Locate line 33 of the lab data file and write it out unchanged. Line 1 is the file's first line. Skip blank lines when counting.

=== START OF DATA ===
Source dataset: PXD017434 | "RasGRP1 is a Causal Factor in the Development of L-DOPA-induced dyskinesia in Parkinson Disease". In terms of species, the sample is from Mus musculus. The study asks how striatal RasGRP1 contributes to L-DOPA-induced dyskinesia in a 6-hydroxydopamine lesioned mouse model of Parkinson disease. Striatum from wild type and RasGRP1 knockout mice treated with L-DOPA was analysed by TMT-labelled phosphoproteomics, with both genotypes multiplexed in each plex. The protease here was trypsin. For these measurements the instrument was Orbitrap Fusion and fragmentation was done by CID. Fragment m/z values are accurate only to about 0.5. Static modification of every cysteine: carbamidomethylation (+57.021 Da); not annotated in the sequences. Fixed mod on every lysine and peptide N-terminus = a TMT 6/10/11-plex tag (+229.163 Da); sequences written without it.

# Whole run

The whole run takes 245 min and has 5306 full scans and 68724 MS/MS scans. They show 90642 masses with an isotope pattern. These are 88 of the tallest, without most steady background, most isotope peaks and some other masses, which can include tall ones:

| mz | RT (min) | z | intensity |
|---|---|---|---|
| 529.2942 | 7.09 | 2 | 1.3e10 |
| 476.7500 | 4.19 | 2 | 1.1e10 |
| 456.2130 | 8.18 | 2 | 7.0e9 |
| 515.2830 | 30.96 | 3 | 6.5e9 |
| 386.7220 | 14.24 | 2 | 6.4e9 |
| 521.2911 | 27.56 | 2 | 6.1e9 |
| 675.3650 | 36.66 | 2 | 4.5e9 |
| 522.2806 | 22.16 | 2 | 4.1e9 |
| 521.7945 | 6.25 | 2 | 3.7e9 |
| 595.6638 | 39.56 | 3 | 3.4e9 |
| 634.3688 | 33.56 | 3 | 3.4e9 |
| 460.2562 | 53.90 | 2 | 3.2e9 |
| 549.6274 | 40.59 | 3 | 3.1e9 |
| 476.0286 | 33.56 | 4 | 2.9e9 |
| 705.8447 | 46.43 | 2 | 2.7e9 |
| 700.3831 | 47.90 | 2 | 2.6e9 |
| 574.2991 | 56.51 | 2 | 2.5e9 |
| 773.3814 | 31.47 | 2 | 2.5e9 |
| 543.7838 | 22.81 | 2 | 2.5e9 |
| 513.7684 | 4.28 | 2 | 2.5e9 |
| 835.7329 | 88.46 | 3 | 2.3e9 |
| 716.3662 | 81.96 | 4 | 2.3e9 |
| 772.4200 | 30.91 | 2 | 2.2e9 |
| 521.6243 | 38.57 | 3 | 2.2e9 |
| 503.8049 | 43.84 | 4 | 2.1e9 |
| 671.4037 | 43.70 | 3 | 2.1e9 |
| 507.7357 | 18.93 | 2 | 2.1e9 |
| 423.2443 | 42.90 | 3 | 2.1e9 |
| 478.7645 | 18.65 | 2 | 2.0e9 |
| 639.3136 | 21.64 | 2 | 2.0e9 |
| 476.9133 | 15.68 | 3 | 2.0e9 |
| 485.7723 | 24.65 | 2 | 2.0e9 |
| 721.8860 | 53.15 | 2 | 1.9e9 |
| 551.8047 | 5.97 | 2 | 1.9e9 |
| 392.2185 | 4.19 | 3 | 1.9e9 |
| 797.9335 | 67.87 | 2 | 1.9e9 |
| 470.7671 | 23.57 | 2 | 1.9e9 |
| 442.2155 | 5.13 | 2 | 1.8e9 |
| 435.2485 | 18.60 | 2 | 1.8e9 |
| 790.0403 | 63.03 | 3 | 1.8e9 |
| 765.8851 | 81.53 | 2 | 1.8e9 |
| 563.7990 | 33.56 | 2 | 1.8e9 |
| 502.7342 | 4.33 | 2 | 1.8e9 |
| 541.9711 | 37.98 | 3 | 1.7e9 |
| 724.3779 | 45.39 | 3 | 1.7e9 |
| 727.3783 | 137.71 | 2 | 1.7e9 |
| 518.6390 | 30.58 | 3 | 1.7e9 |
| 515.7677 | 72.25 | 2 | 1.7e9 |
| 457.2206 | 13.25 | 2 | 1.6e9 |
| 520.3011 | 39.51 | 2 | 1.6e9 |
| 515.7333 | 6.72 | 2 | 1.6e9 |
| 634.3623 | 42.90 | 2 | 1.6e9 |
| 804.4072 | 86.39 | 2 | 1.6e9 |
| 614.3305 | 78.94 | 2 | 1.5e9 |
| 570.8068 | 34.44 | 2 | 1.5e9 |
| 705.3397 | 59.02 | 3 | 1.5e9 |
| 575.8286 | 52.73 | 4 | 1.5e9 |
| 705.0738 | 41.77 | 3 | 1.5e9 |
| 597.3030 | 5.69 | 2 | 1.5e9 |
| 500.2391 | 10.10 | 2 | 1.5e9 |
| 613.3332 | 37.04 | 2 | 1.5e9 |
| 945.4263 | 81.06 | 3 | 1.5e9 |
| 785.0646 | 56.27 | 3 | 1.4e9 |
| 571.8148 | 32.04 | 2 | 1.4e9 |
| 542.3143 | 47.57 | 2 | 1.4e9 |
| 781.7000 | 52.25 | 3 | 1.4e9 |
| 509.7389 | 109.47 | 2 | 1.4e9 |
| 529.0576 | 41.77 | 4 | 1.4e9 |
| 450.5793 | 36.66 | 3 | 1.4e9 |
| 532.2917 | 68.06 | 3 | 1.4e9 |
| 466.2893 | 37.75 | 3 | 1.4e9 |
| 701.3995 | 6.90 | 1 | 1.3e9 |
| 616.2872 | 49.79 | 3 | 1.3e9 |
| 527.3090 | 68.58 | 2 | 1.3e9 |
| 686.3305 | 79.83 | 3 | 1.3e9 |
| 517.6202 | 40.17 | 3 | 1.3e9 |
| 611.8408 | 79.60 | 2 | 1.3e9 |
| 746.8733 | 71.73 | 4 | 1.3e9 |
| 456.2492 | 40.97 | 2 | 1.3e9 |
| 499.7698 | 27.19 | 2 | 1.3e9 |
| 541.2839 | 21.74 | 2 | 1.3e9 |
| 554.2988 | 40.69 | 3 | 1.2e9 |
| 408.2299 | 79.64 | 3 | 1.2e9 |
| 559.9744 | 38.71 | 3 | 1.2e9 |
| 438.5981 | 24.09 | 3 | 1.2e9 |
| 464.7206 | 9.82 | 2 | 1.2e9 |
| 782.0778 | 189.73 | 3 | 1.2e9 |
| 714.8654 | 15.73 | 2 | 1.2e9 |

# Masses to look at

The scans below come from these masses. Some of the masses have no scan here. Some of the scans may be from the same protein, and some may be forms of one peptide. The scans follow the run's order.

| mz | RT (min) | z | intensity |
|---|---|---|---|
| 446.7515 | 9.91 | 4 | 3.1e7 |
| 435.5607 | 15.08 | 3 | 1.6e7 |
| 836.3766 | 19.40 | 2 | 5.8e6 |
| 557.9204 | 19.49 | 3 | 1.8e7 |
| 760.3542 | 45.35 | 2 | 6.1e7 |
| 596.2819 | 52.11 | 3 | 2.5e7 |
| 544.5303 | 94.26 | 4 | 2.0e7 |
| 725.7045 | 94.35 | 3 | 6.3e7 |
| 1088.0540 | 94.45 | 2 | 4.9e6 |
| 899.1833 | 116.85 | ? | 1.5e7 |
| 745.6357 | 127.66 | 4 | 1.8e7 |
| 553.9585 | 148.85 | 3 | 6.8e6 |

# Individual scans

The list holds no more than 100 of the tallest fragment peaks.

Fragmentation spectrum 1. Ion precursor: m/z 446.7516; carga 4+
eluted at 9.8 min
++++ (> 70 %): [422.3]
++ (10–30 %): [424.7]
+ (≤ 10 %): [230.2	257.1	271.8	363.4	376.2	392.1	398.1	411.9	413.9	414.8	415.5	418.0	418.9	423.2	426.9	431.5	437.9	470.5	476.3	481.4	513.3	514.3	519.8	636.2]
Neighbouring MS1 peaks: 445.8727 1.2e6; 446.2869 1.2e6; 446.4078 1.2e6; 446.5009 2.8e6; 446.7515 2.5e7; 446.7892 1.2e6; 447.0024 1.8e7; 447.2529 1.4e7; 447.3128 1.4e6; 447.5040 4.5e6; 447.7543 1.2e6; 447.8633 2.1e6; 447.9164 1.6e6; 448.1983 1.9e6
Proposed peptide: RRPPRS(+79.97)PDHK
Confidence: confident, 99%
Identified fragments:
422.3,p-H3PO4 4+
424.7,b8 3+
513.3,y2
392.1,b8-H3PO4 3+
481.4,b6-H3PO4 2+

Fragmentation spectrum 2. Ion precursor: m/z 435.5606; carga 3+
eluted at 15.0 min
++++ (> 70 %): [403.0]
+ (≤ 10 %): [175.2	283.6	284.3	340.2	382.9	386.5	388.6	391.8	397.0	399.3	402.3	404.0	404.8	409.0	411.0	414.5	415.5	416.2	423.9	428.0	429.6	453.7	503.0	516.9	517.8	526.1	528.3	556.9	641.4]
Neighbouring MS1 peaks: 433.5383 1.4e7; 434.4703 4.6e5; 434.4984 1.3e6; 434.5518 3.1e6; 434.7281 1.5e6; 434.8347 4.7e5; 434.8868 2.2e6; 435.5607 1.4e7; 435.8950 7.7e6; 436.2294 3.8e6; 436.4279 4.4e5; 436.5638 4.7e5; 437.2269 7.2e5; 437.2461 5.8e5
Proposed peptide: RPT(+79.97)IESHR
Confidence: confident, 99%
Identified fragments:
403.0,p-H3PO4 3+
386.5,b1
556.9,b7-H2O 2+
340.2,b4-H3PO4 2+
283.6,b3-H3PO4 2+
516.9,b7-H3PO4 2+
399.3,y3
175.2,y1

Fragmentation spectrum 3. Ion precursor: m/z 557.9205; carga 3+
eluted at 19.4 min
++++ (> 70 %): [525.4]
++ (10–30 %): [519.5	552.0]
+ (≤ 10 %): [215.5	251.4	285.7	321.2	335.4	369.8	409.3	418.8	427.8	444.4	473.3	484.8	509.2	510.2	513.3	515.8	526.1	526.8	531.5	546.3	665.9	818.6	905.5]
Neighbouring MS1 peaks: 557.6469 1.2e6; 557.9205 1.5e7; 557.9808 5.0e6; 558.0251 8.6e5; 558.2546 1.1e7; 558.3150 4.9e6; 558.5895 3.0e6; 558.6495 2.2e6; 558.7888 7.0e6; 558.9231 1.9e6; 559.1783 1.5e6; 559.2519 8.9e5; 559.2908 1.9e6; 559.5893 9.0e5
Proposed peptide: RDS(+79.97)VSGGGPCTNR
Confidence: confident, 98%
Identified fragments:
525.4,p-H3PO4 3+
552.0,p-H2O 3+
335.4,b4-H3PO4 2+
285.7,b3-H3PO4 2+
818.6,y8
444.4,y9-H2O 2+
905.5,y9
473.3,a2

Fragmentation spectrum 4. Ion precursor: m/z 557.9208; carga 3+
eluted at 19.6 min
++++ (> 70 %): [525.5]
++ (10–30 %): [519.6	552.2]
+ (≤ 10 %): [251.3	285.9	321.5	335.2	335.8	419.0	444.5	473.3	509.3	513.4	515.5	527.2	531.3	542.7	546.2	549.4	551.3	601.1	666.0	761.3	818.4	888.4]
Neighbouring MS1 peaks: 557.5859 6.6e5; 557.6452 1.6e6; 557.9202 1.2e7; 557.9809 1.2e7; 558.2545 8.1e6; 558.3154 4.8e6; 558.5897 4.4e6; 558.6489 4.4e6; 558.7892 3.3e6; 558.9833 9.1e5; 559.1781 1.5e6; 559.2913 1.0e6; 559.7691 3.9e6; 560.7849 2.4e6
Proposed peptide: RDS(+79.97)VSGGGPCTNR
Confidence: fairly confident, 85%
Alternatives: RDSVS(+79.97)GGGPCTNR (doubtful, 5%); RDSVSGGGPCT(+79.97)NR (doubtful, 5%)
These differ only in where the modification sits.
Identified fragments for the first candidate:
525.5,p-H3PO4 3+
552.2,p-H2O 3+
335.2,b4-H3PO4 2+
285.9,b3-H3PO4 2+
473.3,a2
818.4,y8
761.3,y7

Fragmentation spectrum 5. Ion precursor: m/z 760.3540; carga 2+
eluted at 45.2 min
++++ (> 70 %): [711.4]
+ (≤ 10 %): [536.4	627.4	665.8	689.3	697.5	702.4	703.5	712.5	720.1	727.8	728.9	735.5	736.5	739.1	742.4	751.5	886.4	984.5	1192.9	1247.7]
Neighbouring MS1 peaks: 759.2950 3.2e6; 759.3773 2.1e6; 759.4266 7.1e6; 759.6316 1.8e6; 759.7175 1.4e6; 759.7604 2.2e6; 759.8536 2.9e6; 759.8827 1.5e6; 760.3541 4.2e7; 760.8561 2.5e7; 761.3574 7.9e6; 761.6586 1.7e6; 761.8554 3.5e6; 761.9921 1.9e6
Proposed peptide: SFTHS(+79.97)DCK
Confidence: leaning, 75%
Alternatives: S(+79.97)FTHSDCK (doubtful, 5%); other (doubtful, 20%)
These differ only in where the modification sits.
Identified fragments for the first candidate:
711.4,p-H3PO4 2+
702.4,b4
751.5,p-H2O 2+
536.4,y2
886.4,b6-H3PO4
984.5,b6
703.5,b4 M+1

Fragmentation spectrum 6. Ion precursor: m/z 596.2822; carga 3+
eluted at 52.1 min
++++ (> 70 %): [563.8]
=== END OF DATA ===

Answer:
| 423.2443 | 42.90 | 3 | 2.1e9 |